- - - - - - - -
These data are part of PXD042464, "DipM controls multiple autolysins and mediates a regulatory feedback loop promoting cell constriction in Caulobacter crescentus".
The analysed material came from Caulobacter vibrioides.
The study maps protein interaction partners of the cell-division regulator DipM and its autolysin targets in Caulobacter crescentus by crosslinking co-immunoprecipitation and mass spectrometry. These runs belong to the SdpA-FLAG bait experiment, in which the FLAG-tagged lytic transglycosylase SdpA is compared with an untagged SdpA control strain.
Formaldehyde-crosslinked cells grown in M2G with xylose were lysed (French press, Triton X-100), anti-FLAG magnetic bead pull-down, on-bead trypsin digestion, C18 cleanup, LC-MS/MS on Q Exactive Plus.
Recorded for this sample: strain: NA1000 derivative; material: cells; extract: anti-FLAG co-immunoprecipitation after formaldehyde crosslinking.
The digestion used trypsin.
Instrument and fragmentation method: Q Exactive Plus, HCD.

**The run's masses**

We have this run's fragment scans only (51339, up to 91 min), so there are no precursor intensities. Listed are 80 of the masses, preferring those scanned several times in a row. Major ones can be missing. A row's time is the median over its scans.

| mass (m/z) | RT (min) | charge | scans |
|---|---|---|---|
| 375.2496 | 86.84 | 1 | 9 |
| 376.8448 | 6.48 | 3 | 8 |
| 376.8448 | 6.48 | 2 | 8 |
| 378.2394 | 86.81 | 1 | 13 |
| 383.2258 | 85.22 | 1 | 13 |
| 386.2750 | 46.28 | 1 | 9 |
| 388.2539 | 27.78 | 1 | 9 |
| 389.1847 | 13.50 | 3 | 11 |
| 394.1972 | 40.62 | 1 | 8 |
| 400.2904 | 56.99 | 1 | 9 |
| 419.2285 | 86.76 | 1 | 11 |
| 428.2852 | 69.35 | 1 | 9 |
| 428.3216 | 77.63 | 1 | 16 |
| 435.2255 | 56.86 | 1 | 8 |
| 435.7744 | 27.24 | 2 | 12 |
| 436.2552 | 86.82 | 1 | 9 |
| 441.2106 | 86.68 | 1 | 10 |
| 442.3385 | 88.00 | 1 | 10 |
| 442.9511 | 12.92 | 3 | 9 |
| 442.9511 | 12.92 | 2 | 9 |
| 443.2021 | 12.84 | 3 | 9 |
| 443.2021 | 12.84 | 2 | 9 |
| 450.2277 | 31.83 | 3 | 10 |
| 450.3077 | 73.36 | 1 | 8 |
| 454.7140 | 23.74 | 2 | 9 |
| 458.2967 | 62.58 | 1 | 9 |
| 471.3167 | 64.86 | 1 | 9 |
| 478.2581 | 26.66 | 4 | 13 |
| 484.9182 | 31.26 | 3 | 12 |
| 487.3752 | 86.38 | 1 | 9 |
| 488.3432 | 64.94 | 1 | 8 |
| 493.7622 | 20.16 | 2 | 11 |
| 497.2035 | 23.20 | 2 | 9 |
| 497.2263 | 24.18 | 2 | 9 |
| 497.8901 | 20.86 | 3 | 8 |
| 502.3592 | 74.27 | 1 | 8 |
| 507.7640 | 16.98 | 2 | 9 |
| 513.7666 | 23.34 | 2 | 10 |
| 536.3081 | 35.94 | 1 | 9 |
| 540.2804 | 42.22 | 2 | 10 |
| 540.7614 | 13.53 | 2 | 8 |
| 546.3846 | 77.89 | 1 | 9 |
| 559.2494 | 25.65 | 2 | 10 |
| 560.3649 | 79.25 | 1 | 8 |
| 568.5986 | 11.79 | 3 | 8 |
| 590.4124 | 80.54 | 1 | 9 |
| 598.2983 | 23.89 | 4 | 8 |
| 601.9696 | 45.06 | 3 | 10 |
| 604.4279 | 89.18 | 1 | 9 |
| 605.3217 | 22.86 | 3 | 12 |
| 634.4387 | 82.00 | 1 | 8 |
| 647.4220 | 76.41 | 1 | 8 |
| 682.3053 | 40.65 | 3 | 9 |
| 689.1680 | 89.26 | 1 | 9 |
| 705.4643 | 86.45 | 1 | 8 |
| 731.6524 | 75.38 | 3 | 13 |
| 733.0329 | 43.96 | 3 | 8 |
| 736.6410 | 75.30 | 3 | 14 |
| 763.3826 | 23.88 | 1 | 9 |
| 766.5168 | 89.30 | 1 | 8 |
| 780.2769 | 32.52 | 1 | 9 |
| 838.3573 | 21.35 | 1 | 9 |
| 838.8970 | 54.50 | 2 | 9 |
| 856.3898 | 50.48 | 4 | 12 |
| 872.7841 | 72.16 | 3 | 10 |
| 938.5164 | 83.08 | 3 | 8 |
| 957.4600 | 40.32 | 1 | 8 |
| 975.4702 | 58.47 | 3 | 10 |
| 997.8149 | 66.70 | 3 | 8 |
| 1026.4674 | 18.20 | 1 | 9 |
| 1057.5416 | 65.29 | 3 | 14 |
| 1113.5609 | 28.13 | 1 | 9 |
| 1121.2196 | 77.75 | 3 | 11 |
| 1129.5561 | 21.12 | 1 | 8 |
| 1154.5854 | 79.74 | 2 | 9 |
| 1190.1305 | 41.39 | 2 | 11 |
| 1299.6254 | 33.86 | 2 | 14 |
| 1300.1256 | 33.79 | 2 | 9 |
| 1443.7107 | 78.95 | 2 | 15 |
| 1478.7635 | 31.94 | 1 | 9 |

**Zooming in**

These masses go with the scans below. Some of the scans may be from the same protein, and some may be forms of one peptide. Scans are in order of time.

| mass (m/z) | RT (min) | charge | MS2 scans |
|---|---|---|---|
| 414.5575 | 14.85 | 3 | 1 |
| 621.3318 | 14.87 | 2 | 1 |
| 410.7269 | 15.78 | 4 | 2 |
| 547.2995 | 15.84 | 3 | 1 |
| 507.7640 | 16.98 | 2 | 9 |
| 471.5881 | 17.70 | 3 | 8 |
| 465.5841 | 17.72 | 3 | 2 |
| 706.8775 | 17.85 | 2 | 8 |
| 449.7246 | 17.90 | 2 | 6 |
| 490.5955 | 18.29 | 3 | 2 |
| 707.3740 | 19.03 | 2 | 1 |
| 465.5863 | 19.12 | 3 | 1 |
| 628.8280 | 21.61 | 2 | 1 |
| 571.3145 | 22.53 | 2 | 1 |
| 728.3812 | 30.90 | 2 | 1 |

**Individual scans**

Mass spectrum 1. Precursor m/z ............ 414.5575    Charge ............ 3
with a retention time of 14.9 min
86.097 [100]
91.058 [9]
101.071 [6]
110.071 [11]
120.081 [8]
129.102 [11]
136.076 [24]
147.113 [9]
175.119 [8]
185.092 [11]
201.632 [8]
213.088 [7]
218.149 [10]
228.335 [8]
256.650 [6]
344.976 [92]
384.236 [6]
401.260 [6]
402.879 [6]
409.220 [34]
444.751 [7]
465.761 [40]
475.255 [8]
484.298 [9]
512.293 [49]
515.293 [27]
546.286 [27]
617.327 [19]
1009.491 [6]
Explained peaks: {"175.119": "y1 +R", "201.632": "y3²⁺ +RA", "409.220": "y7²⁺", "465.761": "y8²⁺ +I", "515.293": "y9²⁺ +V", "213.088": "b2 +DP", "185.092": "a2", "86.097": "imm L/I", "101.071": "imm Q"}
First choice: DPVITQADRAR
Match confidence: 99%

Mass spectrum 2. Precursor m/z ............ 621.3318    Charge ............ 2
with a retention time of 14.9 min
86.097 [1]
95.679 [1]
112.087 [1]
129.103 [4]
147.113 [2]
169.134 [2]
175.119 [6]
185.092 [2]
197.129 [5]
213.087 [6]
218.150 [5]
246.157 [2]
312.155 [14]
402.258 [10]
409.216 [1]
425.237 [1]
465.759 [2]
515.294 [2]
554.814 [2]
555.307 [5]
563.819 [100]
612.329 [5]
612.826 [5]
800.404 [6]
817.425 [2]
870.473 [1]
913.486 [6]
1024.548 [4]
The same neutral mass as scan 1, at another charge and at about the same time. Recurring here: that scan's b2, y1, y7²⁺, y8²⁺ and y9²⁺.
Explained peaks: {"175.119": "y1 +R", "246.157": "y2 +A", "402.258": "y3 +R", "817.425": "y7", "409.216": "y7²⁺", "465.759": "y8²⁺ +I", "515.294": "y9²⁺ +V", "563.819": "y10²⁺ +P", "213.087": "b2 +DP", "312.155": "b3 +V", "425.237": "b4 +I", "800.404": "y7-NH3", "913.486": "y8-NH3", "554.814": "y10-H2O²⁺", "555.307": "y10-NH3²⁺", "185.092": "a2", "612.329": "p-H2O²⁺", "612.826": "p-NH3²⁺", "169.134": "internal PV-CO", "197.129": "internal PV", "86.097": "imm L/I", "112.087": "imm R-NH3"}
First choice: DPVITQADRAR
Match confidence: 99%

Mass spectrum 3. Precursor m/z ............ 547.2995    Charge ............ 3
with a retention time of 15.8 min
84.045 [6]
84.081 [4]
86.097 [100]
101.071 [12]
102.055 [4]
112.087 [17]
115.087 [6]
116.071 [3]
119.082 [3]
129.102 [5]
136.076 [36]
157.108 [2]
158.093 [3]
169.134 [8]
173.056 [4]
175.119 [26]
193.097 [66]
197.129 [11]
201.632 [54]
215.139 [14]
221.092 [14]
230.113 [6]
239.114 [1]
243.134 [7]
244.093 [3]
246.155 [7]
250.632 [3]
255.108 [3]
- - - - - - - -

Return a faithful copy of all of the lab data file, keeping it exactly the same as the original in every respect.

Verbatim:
These data are part of PXD042464, "DipM controls multiple autolysins and mediates a regulatory feedback loop promoting cell constriction in Caulobacter crescentus".
The analysed material came from Caulobacter vibrioides.
The study maps protein interaction partners of the cell-division regulator DipM and its autolysin targets in Caulobacter crescentus by crosslinking co-immunoprecipitation and mass spectrometry. These runs belong to the SdpA-FLAG bait experiment, in which the FLAG-tagged lytic transglycosylase SdpA is compared with an untagged SdpA control strain.
Formaldehyde-crosslinked cells grown in M2G with xylose were lysed (French press, Triton X-100), anti-FLAG magnetic bead pull-down, on-bead trypsin digestion, C18 cleanup, LC-MS/MS on Q Exactive Plus.
Recorded for this sample: strain: NA1000 derivative; material: cells; extract: anti-FLAG co-immunoprecipitation after formaldehyde crosslinking.
The digestion used trypsin.
Instrument and fragmentation method: Q Exactive Plus, HCD.

**The run's masses**

We have this run's fragment scans only (51339, up to 91 min), so there are no precursor intensities. Listed are 80 of the masses, preferring those scanned several times in a row. Major ones can be missing. A row's time is the median over its scans.

| mass (m/z) | RT (min) | charge | scans |
|---|---|---|---|
| 375.2496 | 86.84 | 1 | 9 |
| 376.8448 | 6.48 | 3 | 8 |
| 376.8448 | 6.48 | 2 | 8 |
| 378.2394 | 86.81 | 1 | 13 |
| 383.2258 | 85.22 | 1 | 13 |
| 386.2750 | 46.28 | 1 | 9 |
| 388.2539 | 27.78 | 1 | 9 |
| 389.1847 | 13.50 | 3 | 11 |
| 394.1972 | 40.62 | 1 | 8 |
| 400.2904 | 56.99 | 1 | 9 |
| 419.2285 | 86.76 | 1 | 11 |
| 428.2852 | 69.35 | 1 | 9 |
| 428.3216 | 77.63 | 1 | 16 |
| 435.2255 | 56.86 | 1 | 8 |
| 435.7744 | 27.24 | 2 | 12 |
| 436.2552 | 86.82 | 1 | 9 |
| 441.2106 | 86.68 | 1 | 10 |
| 442.3385 | 88.00 | 1 | 10 |
| 442.9511 | 12.92 | 3 | 9 |
| 442.9511 | 12.92 | 2 | 9 |
| 443.2021 | 12.84 | 3 | 9 |
| 443.2021 | 12.84 | 2 | 9 |
| 450.2277 | 31.83 | 3 | 10 |
| 450.3077 | 73.36 | 1 | 8 |
| 454.7140 | 23.74 | 2 | 9 |
| 458.2967 | 62.58 | 1 | 9 |
| 471.3167 | 64.86 | 1 | 9 |
| 478.2581 | 26.66 | 4 | 13 |
| 484.9182 | 31.26 | 3 | 12 |
| 487.3752 | 86.38 | 1 | 9 |
| 488.3432 | 64.94 | 1 | 8 |
| 493.7622 | 20.16 | 2 | 11 |
| 497.2035 | 23.20 | 2 | 9 |
| 497.2263 | 24.18 | 2 | 9 |
| 497.8901 | 20.86 | 3 | 8 |
| 502.3592 | 74.27 | 1 | 8 |
| 507.7640 | 16.98 | 2 | 9 |
| 513.7666 | 23.34 | 2 | 10 |
| 536.3081 | 35.94 | 1 | 9 |
| 540.2804 | 42.22 | 2 | 10 |
| 540.7614 | 13.53 | 2 | 8 |
| 546.3846 | 77.89 | 1 | 9 |
| 559.2494 | 25.65 | 2 | 10 |
| 560.3649 | 79.25 | 1 | 8 |
| 568.5986 | 11.79 | 3 | 8 |
| 590.4124 | 80.54 | 1 | 9 |
| 598.2983 | 23.89 | 4 | 8 |
| 601.9696 | 45.06 | 3 | 10 |
| 604.4279 | 89.18 | 1 | 9 |
| 605.3217 | 22.86 | 3 | 12 |
| 634.4387 | 82.00 | 1 | 8 |
| 647.4220 | 76.41 | 1 | 8 |
| 682.3053 | 40.65 | 3 | 9 |
| 689.1680 | 89.26 | 1 | 9 |
| 705.4643 | 86.45 | 1 | 8 |
| 731.6524 | 75.38 | 3 | 13 |
| 733.0329 | 43.96 | 3 | 8 |
| 736.6410 | 75.30 | 3 | 14 |
| 763.3826 | 23.88 | 1 | 9 |
| 766.5168 | 89.30 | 1 | 8 |
| 780.2769 | 32.52 | 1 | 9 |
| 838.3573 | 21.35 | 1 | 9 |
| 838.8970 | 54.50 | 2 | 9 |
| 856.3898 | 50.48 | 4 | 12 |
| 872.7841 | 72.16 | 3 | 10 |
| 938.5164 | 83.08 | 3 | 8 |
| 957.4600 | 40.32 | 1 | 8 |
| 975.4702 | 58.47 | 3 | 10 |
| 997.8149 | 66.70 | 3 | 8 |
| 1026.4674 | 18.20 | 1 | 9 |
| 1057.5416 | 65.29 | 3 | 14 |
| 1113.5609 | 28.13 | 1 | 9 |
| 1121.2196 | 77.75 | 3 | 11 |
| 1129.5561 | 21.12 | 1 | 8 |
| 1154.5854 | 79.74 | 2 | 9 |
| 1190.1305 | 41.39 | 2 | 11 |
| 1299.6254 | 33.86 | 2 | 14 |
| 1300.1256 | 33.79 | 2 | 9 |
| 1443.7107 | 78.95 | 2 | 15 |
| 1478.7635 | 31.94 | 1 | 9 |

**Zooming in**

These masses go with the scans below. Some of the scans may be from the same protein, and some may be forms of one peptide. Scans are in order of time.

| mass (m/z) | RT (min) | charge | MS2 scans |
|---|---|---|---|
| 414.5575 | 14.85 | 3 | 1 |
| 621.3318 | 14.87 | 2 | 1 |
| 410.7269 | 15.78 | 4 | 2 |
| 547.2995 | 15.84 | 3 | 1 |
| 507.7640 | 16.98 | 2 | 9 |
| 471.5881 | 17.70 | 3 | 8 |
| 465.5841 | 17.72 | 3 | 2 |
| 706.8775 | 17.85 | 2 | 8 |
| 449.7246 | 17.90 | 2 | 6 |
| 490.5955 | 18.29 | 3 | 2 |
| 707.3740 | 19.03 | 2 | 1 |
| 465.5863 | 19.12 | 3 | 1 |
| 628.8280 | 21.61 | 2 | 1 |
| 571.3145 | 22.53 | 2 | 1 |
| 728.3812 | 30.90 | 2 | 1 |

**Individual scans**

Mass spectrum 1. Precursor m/z ............ 414.5575    Charge ............ 3
with a retention time of 14.9 min
86.097 [100]
91.058 [9]
101.071 [6]
110.071 [11]
120.081 [8]
129.102 [11]
136.076 [24]
147.113 [9]
175.119 [8]
185.092 [11]
201.632 [8]
213.088 [7]
218.149 [10]
228.335 [8]
256.650 [6]
344.976 [92]
384.236 [6]
401.260 [6]
402.879 [6]
409.220 [34]
444.751 [7]
465.761 [40]
475.255 [8]
484.298 [9]
512.293 [49]
515.293 [27]
546.286 [27]
617.327 [19]
1009.491 [6]
Explained peaks: {"175.119": "y1 +R", "201.632": "y3²⁺ +RA", "409.220": "y7²⁺", "465.761": "y8²⁺ +I", "515.293": "y9²⁺ +V", "213.088": "b2 +DP", "185.092": "a2", "86.097": "imm L/I", "101.071": "imm Q"}
First choice: DPVITQADRAR
Match confidence: 99%

Mass spectrum 2. Precursor m/z ............ 621.3318    Charge ............ 2
with a retention time of 14.9 min
86.097 [1]
95.679 [1]
112.087 [1]
129.103 [4]
147.113 [2]
169.134 [2]
175.119 [6]
185.092 [2]
197.129 [5]
213.087 [6]
218.150 [5]
246.157 [2]
312.155 [14]
402.258 [10]
409.216 [1]
425.237 [1]
465.759 [2]
515.294 [2]
554.814 [2]
555.307 [5]
563.819 [100]
612.329 [5]
612.826 [5]
800.404 [6]
817.425 [2]
870.473 [1]
913.486 [6]
1024.548 [4]
The same neutral mass as scan 1, at another charge and at about the same time. Recurring here: that scan's b2, y1, y7²⁺, y8²⁺ and y9²⁺.
Explained peaks: {"175.119": "y1 +R", "246.157": "y2 +A", "402.258": "y3 +R", "817.425": "y7", "409.216": "y7²⁺", "465.759": "y8²⁺ +I", "515.294": "y9²⁺ +V", "563.819": "y10²⁺ +P", "213.087": "b2 +DP", "312.155": "b3 +V", "425.237": "b4 +I", "800.404": "y7-NH3", "913.486": "y8-NH3", "554.814": "y10-H2O²⁺", "555.307": "y10-NH3²⁺", "185.092": "a2", "612.329": "p-H2O²⁺", "612.826": "p-NH3²⁺", "169.134": "internal PV-CO", "197.129": "internal PV", "86.097": "imm L/I", "112.087": "imm R-NH3"}
First choice: DPVITQADRAR
Match confidence: 99%

Mass spectrum 3. Precursor m/z ............ 547.2995    Charge ............ 3
with a retention time of 15.8 min
84.045 [6]
84.081 [4]
86.097 [100]
101.071 [12]
102.055 [4]
112.087 [17]
115.087 [6]
116.071 [3]
119.082 [3]
129.102 [5]
136.076 [36]
157.108 [2]
158.093 [3]
169.134 [8]
173.056 [4]
175.119 [26]
193.097 [66]
197.129 [11]
201.632 [54]
215.139 [14]
221.092 [14]
230.113 [6]
239.114 [1]
243.134 [7]
244.093 [3]
246.155 [7]
250.632 [3]
255.108 [3]